Having kids—that’s a really interesting question because I’m not the type of person that sits down and writes a song about a subject or necessarily to a direct person. Like, “Oh, this is going to be for my wife,” or, “This is going to be a song for my daughter.” Stuff like that comes out subconsciously, and that’s how I tend to write. Going into recording Negotiations, I thought, for all intents and purposes, it would be a joyous record, and it was anything but. It was extremely introspective, extremely heavy, and just like the title says, it was some strange sort of negotiation between stuff that was going on. It should’ve been happy.
Coming around and writing this new record was really this kind of freeing process—kind of letting some of that joy of my family and the lightness of life make it into the music.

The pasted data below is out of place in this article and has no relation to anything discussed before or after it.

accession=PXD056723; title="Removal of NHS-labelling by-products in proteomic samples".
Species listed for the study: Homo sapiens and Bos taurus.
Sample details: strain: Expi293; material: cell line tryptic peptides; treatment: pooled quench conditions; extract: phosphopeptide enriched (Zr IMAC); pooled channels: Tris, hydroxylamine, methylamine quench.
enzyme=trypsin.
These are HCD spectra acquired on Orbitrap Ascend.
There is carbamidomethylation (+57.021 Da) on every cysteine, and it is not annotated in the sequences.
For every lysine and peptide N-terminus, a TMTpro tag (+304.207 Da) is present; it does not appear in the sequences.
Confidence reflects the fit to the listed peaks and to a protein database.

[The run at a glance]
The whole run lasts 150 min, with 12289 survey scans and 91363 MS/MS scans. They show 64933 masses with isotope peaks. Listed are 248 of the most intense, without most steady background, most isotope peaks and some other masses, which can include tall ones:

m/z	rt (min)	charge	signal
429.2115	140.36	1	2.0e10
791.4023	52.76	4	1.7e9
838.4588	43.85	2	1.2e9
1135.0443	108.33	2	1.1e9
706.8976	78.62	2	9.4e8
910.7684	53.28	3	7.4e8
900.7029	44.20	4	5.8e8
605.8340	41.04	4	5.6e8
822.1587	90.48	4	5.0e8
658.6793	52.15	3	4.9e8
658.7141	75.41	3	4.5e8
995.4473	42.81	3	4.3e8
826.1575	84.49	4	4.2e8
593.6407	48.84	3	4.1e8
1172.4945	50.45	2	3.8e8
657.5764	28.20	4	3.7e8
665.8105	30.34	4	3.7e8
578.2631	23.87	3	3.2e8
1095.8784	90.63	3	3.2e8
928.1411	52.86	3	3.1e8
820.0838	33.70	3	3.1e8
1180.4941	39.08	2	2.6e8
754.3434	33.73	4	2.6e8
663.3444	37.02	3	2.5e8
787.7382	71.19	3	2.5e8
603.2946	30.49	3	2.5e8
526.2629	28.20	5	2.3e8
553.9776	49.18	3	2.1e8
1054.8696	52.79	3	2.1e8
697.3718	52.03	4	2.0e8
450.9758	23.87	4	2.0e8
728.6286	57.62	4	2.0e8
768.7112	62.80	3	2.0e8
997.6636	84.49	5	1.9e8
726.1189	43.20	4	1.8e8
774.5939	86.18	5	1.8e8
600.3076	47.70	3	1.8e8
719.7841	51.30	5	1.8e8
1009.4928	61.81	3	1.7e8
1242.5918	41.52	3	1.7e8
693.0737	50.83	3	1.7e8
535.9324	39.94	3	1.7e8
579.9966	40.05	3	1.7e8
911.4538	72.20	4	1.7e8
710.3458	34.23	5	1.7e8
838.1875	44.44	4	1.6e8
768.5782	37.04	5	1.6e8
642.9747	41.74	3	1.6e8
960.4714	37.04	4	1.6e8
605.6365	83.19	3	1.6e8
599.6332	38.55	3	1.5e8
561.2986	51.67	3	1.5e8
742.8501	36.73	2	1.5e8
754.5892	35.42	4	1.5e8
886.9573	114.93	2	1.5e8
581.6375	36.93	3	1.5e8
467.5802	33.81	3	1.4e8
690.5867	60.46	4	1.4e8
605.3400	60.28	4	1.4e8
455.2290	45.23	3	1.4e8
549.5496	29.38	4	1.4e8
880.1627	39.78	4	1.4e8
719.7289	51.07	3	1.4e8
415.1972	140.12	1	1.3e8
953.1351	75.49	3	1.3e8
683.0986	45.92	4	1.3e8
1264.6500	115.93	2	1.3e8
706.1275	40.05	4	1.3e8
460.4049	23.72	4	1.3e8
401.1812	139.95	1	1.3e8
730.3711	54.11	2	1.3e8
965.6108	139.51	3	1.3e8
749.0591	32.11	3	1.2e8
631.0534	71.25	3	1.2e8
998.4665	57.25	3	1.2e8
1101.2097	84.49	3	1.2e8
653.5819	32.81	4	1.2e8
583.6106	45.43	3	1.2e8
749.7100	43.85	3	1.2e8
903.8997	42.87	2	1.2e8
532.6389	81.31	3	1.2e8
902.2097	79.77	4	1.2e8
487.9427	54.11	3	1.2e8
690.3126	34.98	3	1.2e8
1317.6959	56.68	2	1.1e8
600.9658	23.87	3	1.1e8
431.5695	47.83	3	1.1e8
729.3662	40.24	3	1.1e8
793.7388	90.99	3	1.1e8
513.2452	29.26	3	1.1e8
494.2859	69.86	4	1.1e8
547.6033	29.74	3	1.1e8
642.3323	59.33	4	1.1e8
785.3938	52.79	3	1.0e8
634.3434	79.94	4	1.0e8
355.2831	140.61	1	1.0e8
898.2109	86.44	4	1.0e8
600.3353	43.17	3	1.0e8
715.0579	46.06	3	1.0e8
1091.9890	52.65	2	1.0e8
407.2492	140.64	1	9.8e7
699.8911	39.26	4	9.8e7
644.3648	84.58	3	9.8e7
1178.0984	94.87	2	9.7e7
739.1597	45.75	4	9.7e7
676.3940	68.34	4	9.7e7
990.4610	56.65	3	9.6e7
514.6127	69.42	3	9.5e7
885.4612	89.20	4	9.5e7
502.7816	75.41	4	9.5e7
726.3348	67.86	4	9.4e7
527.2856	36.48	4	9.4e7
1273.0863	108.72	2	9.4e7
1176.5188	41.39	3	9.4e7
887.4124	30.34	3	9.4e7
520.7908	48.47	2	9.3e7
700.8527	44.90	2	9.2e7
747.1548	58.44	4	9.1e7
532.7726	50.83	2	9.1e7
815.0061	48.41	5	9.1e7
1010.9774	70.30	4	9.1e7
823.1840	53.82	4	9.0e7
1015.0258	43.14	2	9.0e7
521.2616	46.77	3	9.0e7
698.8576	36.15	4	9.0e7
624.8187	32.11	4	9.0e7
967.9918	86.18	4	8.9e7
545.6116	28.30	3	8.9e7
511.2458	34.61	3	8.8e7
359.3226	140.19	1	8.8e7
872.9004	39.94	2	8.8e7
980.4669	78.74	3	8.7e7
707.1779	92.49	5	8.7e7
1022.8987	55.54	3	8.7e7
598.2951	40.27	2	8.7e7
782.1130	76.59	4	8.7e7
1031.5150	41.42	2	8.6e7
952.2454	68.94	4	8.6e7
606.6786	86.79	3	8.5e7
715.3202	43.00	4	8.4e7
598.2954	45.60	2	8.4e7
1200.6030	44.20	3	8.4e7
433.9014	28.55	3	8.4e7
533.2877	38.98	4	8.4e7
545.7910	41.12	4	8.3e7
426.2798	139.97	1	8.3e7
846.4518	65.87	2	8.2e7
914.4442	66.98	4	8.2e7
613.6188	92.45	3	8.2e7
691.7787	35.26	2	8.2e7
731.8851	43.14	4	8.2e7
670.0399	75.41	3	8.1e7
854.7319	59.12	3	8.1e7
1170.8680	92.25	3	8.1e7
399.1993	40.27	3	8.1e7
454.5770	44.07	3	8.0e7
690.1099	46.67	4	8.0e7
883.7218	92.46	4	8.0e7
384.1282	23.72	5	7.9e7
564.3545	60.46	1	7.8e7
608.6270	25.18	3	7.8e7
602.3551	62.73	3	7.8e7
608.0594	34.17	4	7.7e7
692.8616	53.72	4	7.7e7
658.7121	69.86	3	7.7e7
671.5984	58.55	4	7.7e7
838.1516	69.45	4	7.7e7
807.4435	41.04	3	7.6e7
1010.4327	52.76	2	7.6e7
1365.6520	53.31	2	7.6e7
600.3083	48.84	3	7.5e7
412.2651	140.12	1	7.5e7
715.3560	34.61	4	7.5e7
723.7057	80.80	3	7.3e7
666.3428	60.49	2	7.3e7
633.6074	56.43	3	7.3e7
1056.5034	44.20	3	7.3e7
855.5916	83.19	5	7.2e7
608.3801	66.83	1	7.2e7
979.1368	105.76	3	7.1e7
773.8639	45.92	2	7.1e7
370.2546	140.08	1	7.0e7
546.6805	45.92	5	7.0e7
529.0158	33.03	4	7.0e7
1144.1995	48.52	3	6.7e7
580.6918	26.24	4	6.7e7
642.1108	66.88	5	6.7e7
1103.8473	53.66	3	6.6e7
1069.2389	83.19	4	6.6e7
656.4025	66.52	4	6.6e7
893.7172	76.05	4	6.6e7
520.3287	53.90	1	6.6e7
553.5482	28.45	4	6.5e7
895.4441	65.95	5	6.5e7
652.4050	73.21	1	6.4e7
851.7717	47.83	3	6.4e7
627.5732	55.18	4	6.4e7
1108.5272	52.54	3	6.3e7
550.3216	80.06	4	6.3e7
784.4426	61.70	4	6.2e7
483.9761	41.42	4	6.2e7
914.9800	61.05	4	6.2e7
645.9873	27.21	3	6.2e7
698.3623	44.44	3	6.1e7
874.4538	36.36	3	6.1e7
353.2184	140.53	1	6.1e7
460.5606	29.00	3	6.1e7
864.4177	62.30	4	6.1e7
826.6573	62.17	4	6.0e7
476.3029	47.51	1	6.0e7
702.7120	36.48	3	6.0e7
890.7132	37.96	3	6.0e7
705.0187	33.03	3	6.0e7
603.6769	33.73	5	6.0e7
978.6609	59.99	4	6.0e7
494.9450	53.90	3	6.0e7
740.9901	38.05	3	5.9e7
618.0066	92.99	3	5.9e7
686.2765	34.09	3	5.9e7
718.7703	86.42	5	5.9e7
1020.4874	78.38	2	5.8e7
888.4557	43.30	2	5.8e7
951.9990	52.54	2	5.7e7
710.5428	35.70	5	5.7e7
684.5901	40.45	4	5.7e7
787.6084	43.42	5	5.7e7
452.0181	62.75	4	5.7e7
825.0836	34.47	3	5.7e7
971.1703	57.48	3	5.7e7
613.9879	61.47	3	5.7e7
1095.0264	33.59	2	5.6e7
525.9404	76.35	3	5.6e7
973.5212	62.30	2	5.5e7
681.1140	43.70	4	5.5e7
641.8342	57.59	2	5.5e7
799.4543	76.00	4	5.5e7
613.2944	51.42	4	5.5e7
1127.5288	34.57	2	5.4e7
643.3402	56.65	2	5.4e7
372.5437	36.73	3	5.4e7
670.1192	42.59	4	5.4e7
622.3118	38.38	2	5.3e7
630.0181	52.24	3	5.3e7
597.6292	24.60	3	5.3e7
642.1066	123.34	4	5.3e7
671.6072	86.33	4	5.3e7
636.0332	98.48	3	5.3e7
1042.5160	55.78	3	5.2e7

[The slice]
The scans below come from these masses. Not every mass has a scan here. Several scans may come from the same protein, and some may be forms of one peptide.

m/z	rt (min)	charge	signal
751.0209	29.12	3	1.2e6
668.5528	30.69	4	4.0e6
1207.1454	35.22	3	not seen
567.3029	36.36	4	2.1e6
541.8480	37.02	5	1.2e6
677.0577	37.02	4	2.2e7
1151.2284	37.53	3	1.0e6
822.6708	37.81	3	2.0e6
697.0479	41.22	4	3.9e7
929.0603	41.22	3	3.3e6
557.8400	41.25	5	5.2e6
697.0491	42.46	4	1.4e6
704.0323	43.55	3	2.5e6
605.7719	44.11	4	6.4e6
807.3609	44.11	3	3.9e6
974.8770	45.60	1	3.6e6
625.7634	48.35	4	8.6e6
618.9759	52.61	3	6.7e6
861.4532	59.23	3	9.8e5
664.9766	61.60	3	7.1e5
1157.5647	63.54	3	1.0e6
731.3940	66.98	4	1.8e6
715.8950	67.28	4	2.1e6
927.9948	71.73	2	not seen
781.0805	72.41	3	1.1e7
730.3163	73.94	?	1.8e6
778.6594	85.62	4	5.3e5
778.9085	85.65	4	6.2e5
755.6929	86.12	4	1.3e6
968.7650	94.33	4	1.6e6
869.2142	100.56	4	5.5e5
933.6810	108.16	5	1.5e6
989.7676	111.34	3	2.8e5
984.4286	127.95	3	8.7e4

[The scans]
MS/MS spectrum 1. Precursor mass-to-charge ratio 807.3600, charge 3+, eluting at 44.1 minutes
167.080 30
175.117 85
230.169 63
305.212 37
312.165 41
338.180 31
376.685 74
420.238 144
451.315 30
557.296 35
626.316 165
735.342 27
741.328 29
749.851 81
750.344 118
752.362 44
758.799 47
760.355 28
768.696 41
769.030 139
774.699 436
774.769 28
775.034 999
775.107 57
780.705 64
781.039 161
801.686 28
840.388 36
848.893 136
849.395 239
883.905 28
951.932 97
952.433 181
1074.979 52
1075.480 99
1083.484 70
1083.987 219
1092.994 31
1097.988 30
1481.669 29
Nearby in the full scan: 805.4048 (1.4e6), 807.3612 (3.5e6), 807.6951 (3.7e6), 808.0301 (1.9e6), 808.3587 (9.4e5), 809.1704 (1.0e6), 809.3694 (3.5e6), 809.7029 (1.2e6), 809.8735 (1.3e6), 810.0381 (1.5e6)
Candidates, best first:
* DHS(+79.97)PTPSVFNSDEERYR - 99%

We put out Keep Your Eyes Ahead and everything had been amazing at that point—it was our most successful record yet. I had two beautiful kids—two little babies—and everything was going great. So you know, it’s more on a subconscious level that I work musically, and I do, on that note, think coming around and writing this new record was really this kind of freeing process—kind of letting some of that joy of my family and the lightness of life make it into the music.
And now here we are, back in 2015. The new record is wonderfully bubbly—my favorite album that you guys have put out yet. So I’m curious, do either of you have any favoritism toward this one?
Yeah, this album feels like both a culmination of everything we’ve done and a beginning point at the same time. And it feels really amazing to me, personally, for that reason. I have a strong connection to it because usually when I finish a record, it feels like a statement that Benjamin and I have worked through as musicians, and what’s going on in our lives, and then we put it out and you have to take this time to kind of retract, recalibrate, re-energize, kind of figure out where you are. Whereas this record feels like the opposite. I feel like we’re ready right now to write another record, and [I] have an idea of what I want it to feel like. That’s an amazing place to be. FL